Hi, Interesting discussion indeed. Content checking is an ever coming up issue, and I think that browser vendors/creators should care. However it's not on the file type recognition part but on the processing part where the stake lies. If a file has a .jpg ending it should be handled as JPEG and not be parsed as HTML (as in our above example), that's all about sticking witzh standards. It's the same (many years now) with bad HTML code. Why should a browser interpret bad/non standard HTML code ? The result can be unexpected even not speaking about the security issue it implicates. just my 5 cents, pst
I'm almost sure that embed both image and id theft in a servlet can't bypassed since the http header may be altered before posting response, even if browser sanitize the image and find it innocent he will never ever detect the id theft because it a server-side stuff
I just attempted this on my MySpace and it didn't allow me to upload it. I also tried on facebook and that did not work either. Check this site, I'm sure with not too much imagination you could derive a very slick exploit from this idea and the one on this site.
An URL not an Image: To perform this trick you should be able to feed an url to the "spy" image which is hosted in a server of yours, so you have to feed an URL to the image not upload the image itself (actualy the servlet). in another word Myspace is expected to save the URL in its database not the image itself.
This doesnt work on myspace.
Nor can Mehtap! I want to say that your site better throughout the World Wide Web :) Thank you. Keep it.
"In fact, this is not even a browser related problem. It is a server side problem" I don't agree. If server sends header: Content-Type: image/jpeg then IE (as any other browser) should render the image as an image, not parse it as HTML! This is a huge bug on IE side, and while the server can remedy things by carefully examining the images, that really should not be needed. This is clearly another IE bug.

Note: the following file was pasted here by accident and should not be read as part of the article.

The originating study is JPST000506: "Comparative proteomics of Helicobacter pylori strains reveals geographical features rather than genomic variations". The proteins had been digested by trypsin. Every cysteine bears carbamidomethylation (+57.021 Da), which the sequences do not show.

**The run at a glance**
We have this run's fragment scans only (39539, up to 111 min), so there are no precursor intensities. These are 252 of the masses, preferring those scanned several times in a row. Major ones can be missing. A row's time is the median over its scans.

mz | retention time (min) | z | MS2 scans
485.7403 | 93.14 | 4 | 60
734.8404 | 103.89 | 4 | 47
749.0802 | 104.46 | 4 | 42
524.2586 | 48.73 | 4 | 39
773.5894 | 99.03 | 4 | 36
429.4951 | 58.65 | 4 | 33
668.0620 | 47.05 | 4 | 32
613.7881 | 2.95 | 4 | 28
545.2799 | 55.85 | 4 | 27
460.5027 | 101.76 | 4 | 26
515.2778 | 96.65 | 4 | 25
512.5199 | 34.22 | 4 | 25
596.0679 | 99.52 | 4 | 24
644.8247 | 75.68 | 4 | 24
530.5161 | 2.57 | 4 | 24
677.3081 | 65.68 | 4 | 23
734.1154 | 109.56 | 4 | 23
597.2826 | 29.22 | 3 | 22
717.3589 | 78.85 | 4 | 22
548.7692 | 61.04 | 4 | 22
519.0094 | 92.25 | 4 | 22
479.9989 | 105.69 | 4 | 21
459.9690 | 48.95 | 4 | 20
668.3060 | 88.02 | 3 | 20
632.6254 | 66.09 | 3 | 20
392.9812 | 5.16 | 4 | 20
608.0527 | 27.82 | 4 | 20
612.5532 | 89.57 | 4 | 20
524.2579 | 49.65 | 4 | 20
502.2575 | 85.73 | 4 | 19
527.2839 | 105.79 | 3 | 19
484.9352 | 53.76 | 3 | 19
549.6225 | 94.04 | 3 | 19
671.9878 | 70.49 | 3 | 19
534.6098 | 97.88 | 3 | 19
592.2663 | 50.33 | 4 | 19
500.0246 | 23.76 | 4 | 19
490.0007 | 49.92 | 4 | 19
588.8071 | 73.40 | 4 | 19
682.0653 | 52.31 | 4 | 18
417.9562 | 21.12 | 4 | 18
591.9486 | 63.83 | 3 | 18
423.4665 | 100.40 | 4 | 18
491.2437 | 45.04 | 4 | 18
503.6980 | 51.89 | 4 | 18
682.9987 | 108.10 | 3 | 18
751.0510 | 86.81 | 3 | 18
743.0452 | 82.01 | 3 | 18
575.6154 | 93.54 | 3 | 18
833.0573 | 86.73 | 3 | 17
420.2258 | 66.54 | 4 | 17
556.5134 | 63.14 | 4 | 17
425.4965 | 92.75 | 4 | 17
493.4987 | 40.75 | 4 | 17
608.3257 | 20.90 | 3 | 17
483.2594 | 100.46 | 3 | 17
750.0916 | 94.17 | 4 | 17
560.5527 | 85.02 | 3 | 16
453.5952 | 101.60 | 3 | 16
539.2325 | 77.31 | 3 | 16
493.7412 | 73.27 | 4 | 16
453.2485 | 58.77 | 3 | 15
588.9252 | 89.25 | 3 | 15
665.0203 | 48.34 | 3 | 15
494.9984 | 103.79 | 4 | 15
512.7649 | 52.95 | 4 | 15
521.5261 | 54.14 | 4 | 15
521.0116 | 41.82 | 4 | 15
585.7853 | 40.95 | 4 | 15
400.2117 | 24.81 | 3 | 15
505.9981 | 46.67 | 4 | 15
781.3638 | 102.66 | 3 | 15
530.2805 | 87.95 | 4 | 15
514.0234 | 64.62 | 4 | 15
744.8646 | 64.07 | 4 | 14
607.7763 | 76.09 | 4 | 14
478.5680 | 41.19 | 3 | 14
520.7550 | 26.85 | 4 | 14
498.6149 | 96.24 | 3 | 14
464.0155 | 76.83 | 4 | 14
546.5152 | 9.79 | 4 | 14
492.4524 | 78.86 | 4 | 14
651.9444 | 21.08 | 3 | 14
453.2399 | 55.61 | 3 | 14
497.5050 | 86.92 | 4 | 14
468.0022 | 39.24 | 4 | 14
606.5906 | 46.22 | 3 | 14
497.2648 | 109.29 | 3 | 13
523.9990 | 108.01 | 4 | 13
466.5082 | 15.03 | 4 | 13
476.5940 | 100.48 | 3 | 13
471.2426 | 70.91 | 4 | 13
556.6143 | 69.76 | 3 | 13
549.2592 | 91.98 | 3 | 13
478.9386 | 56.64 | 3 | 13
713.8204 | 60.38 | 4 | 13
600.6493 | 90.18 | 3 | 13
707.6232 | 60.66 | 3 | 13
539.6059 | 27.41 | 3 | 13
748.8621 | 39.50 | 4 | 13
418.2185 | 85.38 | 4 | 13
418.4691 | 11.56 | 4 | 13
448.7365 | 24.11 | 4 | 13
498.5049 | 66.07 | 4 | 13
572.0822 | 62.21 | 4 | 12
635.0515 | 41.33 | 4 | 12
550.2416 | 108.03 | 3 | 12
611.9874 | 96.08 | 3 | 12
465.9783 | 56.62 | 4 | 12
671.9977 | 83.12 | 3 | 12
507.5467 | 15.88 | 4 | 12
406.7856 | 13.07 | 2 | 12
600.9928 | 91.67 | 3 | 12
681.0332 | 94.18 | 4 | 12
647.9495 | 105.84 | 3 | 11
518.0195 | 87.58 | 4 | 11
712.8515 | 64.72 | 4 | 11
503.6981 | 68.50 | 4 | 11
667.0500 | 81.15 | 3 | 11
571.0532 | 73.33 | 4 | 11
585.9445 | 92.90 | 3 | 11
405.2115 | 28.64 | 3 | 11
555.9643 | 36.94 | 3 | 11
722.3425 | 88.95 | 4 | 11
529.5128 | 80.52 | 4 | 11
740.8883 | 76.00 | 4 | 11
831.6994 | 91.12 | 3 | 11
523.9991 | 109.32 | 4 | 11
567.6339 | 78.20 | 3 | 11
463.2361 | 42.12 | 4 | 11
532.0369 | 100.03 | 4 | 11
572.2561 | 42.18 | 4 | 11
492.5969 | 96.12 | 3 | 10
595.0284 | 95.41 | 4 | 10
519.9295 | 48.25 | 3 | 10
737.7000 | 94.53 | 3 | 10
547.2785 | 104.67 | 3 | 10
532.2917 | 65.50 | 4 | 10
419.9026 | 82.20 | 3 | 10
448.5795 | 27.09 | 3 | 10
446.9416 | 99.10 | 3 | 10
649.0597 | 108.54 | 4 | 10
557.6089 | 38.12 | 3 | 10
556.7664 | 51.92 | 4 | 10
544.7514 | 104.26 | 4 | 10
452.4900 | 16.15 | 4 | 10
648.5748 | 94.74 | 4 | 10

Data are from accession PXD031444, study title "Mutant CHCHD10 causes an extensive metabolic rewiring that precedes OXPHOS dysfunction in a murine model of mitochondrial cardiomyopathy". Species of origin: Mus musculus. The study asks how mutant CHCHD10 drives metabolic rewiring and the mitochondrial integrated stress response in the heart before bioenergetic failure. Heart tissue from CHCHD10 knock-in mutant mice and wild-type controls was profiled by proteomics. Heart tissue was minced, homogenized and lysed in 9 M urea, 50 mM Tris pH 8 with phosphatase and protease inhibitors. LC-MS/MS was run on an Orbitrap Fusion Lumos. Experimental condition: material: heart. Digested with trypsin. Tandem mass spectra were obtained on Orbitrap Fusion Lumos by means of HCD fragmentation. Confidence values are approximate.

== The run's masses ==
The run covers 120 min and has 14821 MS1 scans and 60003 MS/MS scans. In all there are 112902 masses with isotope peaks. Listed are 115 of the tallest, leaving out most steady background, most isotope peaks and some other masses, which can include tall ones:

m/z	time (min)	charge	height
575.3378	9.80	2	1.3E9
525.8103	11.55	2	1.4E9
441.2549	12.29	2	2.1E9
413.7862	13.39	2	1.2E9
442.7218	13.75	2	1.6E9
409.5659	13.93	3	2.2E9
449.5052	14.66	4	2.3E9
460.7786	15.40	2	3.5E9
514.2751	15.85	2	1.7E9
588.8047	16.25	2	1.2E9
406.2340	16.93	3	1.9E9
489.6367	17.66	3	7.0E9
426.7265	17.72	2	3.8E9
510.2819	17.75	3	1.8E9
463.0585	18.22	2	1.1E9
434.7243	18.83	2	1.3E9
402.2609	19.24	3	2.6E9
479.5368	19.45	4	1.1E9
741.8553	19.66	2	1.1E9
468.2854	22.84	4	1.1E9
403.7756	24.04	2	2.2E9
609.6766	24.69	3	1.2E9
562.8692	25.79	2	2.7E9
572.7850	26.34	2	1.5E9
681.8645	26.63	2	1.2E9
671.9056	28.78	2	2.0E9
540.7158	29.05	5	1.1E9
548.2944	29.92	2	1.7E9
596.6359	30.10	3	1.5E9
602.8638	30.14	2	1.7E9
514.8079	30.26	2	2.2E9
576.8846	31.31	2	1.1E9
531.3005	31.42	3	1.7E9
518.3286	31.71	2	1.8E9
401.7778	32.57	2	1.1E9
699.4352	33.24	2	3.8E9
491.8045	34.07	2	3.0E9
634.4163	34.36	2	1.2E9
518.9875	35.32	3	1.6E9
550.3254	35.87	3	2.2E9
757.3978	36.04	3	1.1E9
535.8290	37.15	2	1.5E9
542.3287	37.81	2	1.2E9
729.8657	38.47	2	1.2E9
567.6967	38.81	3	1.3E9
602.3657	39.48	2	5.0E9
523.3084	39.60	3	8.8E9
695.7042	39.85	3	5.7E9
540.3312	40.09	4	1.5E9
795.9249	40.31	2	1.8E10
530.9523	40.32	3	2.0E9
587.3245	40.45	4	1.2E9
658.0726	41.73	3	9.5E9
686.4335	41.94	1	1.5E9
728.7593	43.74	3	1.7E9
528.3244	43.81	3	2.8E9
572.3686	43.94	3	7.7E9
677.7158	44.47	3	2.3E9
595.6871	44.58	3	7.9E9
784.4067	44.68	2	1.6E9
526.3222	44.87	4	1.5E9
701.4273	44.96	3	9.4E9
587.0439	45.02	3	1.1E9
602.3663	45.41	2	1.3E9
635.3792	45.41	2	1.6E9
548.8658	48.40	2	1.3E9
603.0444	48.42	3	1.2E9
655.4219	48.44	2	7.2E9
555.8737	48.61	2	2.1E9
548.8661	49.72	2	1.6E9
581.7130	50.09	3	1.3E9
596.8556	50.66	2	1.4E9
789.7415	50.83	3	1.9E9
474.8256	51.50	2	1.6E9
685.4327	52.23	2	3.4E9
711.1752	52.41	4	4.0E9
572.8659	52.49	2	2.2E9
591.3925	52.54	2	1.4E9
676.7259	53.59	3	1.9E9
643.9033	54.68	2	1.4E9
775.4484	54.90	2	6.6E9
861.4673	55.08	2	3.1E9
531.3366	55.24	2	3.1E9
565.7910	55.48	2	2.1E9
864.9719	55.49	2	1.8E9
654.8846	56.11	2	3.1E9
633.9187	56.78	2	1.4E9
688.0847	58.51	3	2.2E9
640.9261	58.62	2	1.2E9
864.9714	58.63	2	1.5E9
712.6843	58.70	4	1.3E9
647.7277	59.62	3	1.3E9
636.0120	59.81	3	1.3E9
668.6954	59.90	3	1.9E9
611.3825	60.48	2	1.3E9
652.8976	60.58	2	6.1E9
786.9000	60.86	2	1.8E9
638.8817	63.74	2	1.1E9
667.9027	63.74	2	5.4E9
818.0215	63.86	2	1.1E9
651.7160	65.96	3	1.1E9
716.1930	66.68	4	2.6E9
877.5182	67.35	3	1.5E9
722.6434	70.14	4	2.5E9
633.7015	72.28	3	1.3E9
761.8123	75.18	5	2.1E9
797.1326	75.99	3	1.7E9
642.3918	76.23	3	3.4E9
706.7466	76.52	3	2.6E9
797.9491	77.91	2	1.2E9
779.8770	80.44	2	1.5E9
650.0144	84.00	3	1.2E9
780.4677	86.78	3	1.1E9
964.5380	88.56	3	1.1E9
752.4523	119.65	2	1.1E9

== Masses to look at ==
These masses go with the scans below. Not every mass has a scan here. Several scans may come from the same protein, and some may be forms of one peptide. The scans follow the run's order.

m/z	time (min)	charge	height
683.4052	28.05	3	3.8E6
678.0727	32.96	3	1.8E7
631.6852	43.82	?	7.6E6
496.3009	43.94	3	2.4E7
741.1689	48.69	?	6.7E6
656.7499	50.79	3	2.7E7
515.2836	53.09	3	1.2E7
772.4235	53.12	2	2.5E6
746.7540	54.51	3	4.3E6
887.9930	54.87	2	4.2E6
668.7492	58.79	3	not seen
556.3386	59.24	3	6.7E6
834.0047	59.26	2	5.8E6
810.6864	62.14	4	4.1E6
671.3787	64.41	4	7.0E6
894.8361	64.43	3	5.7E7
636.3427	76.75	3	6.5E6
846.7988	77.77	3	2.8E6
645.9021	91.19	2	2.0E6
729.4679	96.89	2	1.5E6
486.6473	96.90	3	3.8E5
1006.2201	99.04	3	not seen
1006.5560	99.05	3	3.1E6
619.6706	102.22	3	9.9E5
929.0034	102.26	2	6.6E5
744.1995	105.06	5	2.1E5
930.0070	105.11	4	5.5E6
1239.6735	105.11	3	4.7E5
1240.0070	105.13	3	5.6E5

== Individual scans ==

andrew, in a way it is a server-side problem because developers allow uploads of files based on their extensions. IE shouldn't try to detect the mime-type of everything it pulls from the web but also developers should sanitize everything that comes from the user in order to prevent the wrong data going into the wrong pace.
pdp, I disagree - mime types and headers are there to ensure correct handling of the data sent. It is the way things should work and IE clearly violates that. Without this IE bug there would be no security problem at all. Also, web developers should not care if the images are valid (and even valid images can contain JS!), at least not from security point of view. They should take care that they are served the right way (and not executed on the server), that they are small enough, that they have correct extension and mime type header - but that's all. I think IE is to blame, but yes, web developers must deal with it... :(